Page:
Fossils with Pearls

Data: Can you please help me in identifying the fossil in the following pictures. It appears to contain two fossil pearls.

Location: The exact location is unknown. I bought the fossil in a street market in Bogotá, Colombia, South America. I can only suppose that the fossil was gathered some place in Columbia.

Some weeks later at home, it accidentally broke and .... Surprise !!! two pearls. I have polished them and they give the beautiful coloration of mainly red stains and some beigge
(kaki) that one observes in the pictures below.

Size: The penny in the picture will give you some idea of the dimensions.

Although their form is irregular the long one is a maximum is of ten (10) centimeters; height in the highest part: 6 centimeters.

The biggest pearl has form of rounded cone of height 1.8 centimeters; wide in the base (diameter) of 1.3 centimeters; volume, that is to say how much it stands out of the surface where it is: 1 centimeter. I cannot determine to what depth it is inserted that is to say how much there is under the surface, because I fear to damage it and if it extracted it it would lose their originality.

The small pearl is fairly oval a centimeter long and about 4 millimeters in the widest part; it stands out approximately of the surface 2,5 millimeters; I don't know to how much depth it is inserted, it could hardly be stuck to the surface.

The mollusk itself, is green olive or brown in coloration; when passing it over the
polishing machine, it gives an intense red coloration.

I find that what fossilized was the whole mollusk - the fleshy animal - and that the shell disappeared.

In the later fossil, it has two prominences that as I have been able to discover lately - I am not specialist and up to now it had not been interested - they would correspond with the form of the family glossidae.

Any help or ideas would be appreciated,


Tomas Jordan

Send Ideas to: TOMAS JORDAN (I speak Spanish and read & write some English)


  • The large fossil is an internal mold of a large bivalve. Although some Glossidae are similar, as he mentions, a large arcoid such as Cucullaea would also be a likely possibility. The "pearls" look like external molds of small bivalves, preserved inside the large one.
    David C.

  • This fossil is obviously not a bivalve mollusc, but a brachiopod, a group of invertebrates which are mostly extinct and are common as fossils, though some species are still living today. They can easily be confused with bivalves, but are no molluscs. See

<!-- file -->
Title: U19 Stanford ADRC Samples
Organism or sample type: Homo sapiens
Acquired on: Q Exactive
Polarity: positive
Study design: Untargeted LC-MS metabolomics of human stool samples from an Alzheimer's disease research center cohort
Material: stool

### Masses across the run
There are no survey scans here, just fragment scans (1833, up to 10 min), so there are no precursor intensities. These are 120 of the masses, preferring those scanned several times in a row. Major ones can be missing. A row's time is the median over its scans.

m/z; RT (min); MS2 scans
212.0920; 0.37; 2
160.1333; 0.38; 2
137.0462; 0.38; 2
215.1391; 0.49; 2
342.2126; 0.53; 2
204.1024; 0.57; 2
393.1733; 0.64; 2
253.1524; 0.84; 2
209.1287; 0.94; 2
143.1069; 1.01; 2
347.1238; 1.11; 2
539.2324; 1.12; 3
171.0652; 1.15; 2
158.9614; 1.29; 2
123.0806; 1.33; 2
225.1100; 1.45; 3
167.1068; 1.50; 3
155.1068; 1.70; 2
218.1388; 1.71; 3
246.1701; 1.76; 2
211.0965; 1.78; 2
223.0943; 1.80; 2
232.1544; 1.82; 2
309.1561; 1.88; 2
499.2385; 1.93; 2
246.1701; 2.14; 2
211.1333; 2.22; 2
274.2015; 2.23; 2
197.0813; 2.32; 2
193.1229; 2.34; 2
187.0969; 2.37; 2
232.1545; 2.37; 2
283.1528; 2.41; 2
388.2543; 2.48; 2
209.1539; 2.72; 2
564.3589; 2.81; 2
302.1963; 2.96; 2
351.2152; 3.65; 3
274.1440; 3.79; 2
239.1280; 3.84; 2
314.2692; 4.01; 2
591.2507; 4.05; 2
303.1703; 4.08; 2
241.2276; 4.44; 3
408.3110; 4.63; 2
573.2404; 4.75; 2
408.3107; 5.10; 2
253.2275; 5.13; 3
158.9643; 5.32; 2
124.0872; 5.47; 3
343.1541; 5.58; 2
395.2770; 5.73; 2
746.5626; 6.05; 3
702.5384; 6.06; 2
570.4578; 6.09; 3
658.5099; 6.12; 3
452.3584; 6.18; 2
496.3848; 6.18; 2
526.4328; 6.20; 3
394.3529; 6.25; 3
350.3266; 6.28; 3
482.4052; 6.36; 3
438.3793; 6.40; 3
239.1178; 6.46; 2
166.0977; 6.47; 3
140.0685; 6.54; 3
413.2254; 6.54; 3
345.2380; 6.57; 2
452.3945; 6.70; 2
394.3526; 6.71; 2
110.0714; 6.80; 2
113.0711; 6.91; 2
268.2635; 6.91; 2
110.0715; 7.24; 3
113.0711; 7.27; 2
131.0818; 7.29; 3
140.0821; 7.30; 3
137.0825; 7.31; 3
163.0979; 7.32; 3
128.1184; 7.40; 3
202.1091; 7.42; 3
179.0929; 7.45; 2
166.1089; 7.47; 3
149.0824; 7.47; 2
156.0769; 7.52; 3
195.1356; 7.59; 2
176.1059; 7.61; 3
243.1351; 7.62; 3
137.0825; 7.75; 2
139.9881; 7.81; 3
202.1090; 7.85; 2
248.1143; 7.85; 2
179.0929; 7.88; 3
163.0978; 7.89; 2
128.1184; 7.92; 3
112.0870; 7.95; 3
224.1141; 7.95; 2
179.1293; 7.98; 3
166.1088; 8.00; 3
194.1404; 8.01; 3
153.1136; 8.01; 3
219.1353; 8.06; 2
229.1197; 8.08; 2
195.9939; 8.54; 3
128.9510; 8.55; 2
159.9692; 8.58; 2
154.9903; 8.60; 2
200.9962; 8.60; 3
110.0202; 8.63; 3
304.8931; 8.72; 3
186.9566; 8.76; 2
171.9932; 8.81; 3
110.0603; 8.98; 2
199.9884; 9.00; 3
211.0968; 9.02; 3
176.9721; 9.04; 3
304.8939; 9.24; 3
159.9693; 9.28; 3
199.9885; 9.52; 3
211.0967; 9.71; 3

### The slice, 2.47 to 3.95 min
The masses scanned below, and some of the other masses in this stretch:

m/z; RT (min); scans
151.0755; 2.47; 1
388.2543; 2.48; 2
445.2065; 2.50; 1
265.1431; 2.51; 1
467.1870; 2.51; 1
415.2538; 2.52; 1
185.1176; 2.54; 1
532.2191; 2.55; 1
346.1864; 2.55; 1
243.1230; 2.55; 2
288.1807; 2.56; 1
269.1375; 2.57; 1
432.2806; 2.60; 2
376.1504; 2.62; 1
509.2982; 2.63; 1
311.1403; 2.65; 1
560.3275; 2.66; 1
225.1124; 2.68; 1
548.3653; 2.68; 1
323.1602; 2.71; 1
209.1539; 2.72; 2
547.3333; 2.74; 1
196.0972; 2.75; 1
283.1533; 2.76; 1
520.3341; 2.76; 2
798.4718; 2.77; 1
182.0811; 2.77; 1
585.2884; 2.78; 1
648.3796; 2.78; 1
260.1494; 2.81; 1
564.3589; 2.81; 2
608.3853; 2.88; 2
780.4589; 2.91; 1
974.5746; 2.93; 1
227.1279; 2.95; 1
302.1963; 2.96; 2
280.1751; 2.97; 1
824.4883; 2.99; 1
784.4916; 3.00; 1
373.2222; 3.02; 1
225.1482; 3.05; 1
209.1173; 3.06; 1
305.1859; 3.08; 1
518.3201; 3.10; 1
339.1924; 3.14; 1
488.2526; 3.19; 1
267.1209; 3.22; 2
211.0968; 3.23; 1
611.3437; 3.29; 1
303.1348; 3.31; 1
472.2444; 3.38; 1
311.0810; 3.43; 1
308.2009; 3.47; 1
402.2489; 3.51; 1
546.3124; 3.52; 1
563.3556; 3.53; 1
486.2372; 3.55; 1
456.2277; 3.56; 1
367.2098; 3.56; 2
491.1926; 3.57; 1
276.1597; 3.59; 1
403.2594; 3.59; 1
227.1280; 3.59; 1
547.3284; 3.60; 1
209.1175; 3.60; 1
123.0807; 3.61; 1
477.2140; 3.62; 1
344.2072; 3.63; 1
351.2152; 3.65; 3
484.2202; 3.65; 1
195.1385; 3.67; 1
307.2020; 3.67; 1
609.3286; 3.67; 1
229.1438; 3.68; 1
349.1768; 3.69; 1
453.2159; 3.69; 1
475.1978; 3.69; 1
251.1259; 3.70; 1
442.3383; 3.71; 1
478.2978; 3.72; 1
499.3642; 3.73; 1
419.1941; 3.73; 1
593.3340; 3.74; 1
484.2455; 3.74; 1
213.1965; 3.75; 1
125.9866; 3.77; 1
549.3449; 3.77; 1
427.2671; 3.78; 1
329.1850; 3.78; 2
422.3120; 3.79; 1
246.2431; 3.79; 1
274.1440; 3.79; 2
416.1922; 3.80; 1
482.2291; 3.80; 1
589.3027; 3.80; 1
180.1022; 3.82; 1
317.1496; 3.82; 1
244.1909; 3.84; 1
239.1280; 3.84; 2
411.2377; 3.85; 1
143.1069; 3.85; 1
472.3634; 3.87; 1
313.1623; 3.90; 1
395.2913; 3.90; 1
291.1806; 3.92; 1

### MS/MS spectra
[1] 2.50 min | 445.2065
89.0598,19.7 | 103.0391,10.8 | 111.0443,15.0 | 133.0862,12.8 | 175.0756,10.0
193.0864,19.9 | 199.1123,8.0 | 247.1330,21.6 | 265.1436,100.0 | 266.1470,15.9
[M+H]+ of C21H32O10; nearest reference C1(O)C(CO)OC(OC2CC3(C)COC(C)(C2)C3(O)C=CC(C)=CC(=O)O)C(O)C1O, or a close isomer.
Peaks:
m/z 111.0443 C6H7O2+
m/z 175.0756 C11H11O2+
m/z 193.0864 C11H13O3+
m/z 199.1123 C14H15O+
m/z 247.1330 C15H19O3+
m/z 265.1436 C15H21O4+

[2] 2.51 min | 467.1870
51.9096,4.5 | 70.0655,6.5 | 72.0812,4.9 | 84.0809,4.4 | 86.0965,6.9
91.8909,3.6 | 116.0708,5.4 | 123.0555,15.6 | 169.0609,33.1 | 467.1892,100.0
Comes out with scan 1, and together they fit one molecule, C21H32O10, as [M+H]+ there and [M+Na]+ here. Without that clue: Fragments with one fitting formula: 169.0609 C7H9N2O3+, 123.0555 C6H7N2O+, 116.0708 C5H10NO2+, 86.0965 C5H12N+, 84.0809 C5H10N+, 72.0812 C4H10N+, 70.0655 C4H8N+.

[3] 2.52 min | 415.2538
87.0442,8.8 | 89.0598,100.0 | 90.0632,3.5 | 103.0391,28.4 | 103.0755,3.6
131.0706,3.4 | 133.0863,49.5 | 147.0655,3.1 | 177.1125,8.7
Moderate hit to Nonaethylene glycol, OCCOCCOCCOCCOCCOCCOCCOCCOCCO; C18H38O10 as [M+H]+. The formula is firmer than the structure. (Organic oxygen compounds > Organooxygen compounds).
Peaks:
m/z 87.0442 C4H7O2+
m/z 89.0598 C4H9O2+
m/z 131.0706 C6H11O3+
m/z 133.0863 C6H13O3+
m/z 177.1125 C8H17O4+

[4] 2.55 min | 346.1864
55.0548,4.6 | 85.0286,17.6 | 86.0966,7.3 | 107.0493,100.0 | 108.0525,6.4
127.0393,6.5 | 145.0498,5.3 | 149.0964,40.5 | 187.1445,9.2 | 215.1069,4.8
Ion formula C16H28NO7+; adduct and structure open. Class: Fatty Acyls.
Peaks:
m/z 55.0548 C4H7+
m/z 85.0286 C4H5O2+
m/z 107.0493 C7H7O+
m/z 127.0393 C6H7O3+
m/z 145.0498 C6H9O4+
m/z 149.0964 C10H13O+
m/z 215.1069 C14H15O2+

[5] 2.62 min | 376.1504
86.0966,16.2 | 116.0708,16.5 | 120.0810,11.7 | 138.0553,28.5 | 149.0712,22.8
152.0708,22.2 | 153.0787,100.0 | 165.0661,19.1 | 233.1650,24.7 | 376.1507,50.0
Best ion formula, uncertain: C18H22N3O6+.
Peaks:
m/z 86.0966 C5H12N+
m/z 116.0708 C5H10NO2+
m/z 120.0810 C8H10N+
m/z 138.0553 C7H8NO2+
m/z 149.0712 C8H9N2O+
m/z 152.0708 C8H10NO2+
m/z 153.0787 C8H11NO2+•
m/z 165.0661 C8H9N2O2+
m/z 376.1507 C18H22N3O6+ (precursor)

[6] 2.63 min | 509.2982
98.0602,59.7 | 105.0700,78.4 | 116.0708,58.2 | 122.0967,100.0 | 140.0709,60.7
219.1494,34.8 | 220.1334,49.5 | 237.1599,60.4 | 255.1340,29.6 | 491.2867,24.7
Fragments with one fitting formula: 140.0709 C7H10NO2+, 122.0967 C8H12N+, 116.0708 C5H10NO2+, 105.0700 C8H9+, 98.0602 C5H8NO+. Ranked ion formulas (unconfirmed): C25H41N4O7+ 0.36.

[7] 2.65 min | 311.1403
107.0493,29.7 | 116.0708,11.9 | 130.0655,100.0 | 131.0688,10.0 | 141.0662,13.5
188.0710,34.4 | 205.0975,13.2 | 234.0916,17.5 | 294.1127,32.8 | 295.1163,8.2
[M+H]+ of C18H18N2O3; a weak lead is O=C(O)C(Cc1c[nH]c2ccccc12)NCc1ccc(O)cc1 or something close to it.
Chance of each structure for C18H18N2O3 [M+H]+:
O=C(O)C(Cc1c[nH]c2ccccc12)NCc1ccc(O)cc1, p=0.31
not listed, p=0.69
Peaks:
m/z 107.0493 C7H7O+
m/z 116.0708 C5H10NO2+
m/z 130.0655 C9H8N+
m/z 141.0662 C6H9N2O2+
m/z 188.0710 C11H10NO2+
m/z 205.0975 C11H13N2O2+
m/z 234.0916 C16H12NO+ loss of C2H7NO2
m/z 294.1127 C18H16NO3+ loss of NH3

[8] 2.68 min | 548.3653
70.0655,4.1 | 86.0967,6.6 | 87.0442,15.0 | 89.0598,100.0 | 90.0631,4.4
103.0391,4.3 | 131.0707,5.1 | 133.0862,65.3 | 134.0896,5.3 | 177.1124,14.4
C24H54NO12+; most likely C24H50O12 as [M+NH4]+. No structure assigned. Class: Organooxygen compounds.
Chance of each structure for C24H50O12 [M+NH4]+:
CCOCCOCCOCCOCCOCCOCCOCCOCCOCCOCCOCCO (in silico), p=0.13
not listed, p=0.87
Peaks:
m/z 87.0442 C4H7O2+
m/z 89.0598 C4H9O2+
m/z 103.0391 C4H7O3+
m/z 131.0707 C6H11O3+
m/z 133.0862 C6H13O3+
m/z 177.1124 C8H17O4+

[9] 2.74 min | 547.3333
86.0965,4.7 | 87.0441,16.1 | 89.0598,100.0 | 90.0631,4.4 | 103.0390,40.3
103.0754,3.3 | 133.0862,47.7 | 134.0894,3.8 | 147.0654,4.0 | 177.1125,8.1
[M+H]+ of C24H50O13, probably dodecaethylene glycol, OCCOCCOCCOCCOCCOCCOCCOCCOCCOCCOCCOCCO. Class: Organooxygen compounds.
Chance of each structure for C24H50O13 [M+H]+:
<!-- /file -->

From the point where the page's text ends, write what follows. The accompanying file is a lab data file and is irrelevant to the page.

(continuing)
It is not the flesh that has been fossilized, as that rotted away shortly after the animal died. Instead, the shell cavity was filled with mineral deposits afterwards, then the shell disappeared, so what you have is an internal mold.
    As to the "pearls", it is difficult to tell what they are, as the pictures are not sharp enough. Some other fossilized shells, some mineral concretion?
    Hope this helps.
    Greetings from Germany, Michael

  • The large fossil is definitely a bivalve, not a brachiopod... I work with both!

    The shell was infilled with sediment or minerals and then hardened; after this the aragonitic shell dissolved away, leaving a 3-dimensional negative of the shell.

    The umbos (beaks) are too incurved and wide-spaced for any brachiopod but a spiriferoid, and lack the slits that would be present (these slits being the molds of the internal buttresses in brachs); clearly visible are the impressions of the thickly-callussed adductor muscle scars. These indeed indicate a member of the family Cucullaeidae, probably genus Latiarca. Ths large size is well with this diagnosis.

    The brown shells within are members of the subclass Pterioida, which differ from most molluscan shells in that they are calcitic in composition, and often remain intact when aragonitic forms are dissolved. They are strongly asymmetric (oblique, the umbos can be seen to be at the anterior end). It is possible that they retain at least a hint of their original perly luster, though I can't see this in the images.

    Age is probably Cenozoic, though cucullaeids close to Latiarca existed in the Cretaceous.
    Andrew G.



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